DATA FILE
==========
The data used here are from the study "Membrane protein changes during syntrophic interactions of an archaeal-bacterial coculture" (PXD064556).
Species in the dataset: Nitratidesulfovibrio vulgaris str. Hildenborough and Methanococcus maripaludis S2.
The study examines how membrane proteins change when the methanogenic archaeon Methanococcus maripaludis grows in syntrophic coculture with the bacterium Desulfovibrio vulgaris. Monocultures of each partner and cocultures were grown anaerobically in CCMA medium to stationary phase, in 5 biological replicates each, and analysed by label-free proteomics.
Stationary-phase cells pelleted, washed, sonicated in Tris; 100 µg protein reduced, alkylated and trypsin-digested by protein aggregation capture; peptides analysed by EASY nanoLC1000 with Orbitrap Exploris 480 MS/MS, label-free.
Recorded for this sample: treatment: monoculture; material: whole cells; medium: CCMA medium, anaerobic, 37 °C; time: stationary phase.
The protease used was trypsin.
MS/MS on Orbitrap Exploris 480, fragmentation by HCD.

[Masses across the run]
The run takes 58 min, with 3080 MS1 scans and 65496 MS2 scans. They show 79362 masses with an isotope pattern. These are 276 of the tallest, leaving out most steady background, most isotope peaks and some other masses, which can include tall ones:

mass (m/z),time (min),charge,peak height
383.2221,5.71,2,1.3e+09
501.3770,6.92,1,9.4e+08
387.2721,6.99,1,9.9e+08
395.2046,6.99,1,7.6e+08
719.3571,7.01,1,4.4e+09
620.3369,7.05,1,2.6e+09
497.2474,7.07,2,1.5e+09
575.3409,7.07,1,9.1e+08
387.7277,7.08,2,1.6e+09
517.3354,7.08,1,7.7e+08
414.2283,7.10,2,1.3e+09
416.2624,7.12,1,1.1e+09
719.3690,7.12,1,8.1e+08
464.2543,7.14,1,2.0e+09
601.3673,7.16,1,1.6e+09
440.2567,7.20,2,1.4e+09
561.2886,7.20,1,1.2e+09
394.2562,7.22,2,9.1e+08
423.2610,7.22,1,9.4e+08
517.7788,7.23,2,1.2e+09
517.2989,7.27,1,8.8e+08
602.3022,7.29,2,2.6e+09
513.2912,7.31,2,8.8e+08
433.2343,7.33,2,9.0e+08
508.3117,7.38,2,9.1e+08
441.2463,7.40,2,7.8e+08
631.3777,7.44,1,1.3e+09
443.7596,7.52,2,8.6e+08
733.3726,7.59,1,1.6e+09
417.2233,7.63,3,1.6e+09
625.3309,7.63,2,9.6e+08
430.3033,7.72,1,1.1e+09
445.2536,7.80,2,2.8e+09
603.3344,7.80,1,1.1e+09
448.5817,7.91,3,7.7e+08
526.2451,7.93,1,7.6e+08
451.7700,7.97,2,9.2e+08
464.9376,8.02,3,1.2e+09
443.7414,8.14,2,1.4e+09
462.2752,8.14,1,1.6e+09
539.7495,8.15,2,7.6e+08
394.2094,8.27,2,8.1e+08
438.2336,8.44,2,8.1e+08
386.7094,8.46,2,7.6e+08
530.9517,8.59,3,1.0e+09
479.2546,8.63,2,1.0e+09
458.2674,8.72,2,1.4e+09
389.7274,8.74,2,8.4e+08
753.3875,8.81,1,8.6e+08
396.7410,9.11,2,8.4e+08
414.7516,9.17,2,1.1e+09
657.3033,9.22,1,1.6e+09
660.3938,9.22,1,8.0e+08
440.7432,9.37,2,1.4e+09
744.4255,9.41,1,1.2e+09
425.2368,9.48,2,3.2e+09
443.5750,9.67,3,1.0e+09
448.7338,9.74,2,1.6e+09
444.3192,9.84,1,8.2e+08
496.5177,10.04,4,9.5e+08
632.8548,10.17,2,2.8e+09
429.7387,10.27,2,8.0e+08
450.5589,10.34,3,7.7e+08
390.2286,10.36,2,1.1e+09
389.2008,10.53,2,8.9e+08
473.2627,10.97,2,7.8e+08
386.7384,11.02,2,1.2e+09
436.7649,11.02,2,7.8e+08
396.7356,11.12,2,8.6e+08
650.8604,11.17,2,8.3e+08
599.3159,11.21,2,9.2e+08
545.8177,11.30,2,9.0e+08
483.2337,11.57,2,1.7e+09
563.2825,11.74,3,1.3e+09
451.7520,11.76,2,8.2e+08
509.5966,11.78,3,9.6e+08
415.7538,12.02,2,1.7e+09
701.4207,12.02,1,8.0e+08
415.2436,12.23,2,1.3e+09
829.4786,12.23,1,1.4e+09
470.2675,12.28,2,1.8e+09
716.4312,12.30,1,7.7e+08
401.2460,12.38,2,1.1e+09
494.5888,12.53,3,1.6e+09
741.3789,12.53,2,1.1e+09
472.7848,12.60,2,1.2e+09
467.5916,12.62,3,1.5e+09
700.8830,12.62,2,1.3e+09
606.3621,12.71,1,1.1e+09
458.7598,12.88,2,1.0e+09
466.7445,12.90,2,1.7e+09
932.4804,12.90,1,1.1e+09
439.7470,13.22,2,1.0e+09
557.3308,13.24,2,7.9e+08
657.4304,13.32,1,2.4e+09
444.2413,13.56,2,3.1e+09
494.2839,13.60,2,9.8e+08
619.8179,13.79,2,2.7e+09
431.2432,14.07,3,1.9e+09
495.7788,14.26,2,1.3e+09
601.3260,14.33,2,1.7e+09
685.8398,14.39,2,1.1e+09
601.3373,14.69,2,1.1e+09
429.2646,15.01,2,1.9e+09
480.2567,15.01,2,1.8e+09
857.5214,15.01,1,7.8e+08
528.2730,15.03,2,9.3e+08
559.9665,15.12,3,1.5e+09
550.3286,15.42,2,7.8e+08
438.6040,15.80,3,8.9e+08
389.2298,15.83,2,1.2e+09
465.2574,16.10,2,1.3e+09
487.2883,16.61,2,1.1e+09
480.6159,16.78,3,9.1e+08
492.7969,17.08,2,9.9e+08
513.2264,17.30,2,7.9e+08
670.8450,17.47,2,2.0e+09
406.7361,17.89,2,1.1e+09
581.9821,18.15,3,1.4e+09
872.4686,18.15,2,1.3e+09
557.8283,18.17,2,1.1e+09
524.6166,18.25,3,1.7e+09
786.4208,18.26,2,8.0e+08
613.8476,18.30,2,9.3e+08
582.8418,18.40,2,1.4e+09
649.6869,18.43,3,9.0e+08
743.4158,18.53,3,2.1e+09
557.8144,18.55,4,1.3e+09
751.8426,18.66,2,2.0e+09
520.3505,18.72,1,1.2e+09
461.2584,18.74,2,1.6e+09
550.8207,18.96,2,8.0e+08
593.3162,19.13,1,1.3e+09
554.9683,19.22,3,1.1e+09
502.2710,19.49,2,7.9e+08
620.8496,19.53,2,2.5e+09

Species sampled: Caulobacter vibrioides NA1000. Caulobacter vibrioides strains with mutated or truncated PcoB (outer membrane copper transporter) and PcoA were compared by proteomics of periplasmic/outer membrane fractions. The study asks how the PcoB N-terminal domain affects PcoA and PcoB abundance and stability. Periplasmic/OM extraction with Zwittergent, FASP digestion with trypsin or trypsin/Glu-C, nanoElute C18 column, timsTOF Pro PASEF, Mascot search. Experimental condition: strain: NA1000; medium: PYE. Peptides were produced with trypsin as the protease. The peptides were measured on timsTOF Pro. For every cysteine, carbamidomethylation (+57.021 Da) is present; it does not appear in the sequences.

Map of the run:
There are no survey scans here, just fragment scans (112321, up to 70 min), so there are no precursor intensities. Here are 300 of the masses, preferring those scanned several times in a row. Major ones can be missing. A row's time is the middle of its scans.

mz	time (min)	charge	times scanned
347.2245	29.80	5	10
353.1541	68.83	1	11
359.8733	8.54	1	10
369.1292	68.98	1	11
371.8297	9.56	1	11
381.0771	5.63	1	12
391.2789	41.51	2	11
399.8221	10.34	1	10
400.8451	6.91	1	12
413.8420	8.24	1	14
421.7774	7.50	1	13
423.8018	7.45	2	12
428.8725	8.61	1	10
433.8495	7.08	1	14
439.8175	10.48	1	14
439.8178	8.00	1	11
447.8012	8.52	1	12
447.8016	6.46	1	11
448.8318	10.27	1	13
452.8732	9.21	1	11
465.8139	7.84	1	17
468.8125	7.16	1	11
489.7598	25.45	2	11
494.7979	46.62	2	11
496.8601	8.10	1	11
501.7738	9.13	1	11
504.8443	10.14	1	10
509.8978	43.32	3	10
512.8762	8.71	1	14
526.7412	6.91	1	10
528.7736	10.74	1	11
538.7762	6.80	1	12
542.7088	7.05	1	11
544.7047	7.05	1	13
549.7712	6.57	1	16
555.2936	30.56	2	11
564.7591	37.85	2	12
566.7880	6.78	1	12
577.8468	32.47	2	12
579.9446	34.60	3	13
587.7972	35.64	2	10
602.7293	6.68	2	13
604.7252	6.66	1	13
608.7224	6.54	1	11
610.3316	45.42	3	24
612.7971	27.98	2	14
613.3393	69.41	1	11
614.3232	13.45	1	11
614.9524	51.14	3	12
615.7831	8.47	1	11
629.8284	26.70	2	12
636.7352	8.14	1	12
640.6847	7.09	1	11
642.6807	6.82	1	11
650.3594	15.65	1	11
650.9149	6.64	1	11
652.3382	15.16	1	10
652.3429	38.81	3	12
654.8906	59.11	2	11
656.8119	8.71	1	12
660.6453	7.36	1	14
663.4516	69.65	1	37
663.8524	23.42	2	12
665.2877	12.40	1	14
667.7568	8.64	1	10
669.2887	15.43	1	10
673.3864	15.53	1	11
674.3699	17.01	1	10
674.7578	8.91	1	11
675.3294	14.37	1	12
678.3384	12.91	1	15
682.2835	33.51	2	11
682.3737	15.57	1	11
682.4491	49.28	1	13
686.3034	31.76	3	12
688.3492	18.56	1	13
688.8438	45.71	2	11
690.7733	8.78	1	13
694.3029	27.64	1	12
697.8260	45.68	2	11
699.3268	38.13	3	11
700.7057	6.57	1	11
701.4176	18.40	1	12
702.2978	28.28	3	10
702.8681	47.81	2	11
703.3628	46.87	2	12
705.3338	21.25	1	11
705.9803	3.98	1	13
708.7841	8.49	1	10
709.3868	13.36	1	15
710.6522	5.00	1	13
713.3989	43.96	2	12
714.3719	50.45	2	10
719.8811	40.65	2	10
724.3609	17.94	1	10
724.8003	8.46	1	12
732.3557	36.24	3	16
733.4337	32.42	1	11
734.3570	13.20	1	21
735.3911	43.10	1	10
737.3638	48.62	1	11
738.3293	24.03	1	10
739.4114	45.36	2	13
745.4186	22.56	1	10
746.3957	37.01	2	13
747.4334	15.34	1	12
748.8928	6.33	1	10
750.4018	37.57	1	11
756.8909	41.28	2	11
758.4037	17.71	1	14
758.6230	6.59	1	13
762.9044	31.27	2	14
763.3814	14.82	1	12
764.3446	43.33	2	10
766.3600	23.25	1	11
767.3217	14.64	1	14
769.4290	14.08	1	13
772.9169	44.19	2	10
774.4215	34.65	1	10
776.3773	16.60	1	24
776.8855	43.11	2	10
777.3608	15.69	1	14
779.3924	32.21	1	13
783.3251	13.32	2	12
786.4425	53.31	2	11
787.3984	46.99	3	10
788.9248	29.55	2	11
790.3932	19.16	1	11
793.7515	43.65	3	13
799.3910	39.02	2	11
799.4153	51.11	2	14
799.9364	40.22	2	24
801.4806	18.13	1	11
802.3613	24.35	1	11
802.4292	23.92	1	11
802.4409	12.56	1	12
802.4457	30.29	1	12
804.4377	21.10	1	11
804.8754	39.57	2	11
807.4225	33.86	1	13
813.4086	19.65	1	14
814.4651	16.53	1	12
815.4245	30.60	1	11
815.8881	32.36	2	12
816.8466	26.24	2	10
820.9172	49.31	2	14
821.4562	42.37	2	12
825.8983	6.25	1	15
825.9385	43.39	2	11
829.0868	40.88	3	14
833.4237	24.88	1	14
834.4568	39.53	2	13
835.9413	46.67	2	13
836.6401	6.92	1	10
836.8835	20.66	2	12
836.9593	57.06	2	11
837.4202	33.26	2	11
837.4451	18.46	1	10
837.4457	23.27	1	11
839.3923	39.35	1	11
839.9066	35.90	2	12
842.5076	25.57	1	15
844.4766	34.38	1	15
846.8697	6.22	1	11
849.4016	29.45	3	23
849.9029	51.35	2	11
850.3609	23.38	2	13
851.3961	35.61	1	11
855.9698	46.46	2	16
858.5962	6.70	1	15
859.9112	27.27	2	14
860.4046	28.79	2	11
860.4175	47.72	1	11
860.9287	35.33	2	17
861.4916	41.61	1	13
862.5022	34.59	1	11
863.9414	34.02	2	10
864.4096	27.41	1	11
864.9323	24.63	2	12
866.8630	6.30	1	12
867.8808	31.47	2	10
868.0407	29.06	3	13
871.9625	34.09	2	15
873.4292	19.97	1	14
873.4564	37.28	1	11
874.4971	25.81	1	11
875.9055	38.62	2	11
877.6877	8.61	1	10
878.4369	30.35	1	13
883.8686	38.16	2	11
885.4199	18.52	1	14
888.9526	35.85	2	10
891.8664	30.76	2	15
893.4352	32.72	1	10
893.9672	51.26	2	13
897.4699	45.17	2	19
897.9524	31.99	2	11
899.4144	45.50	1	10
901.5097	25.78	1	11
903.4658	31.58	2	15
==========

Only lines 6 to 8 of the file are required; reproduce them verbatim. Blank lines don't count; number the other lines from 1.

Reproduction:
The protease used was trypsin.
MS/MS on Orbitrap Exploris 480, fragmentation by HCD.

[Masses across the run]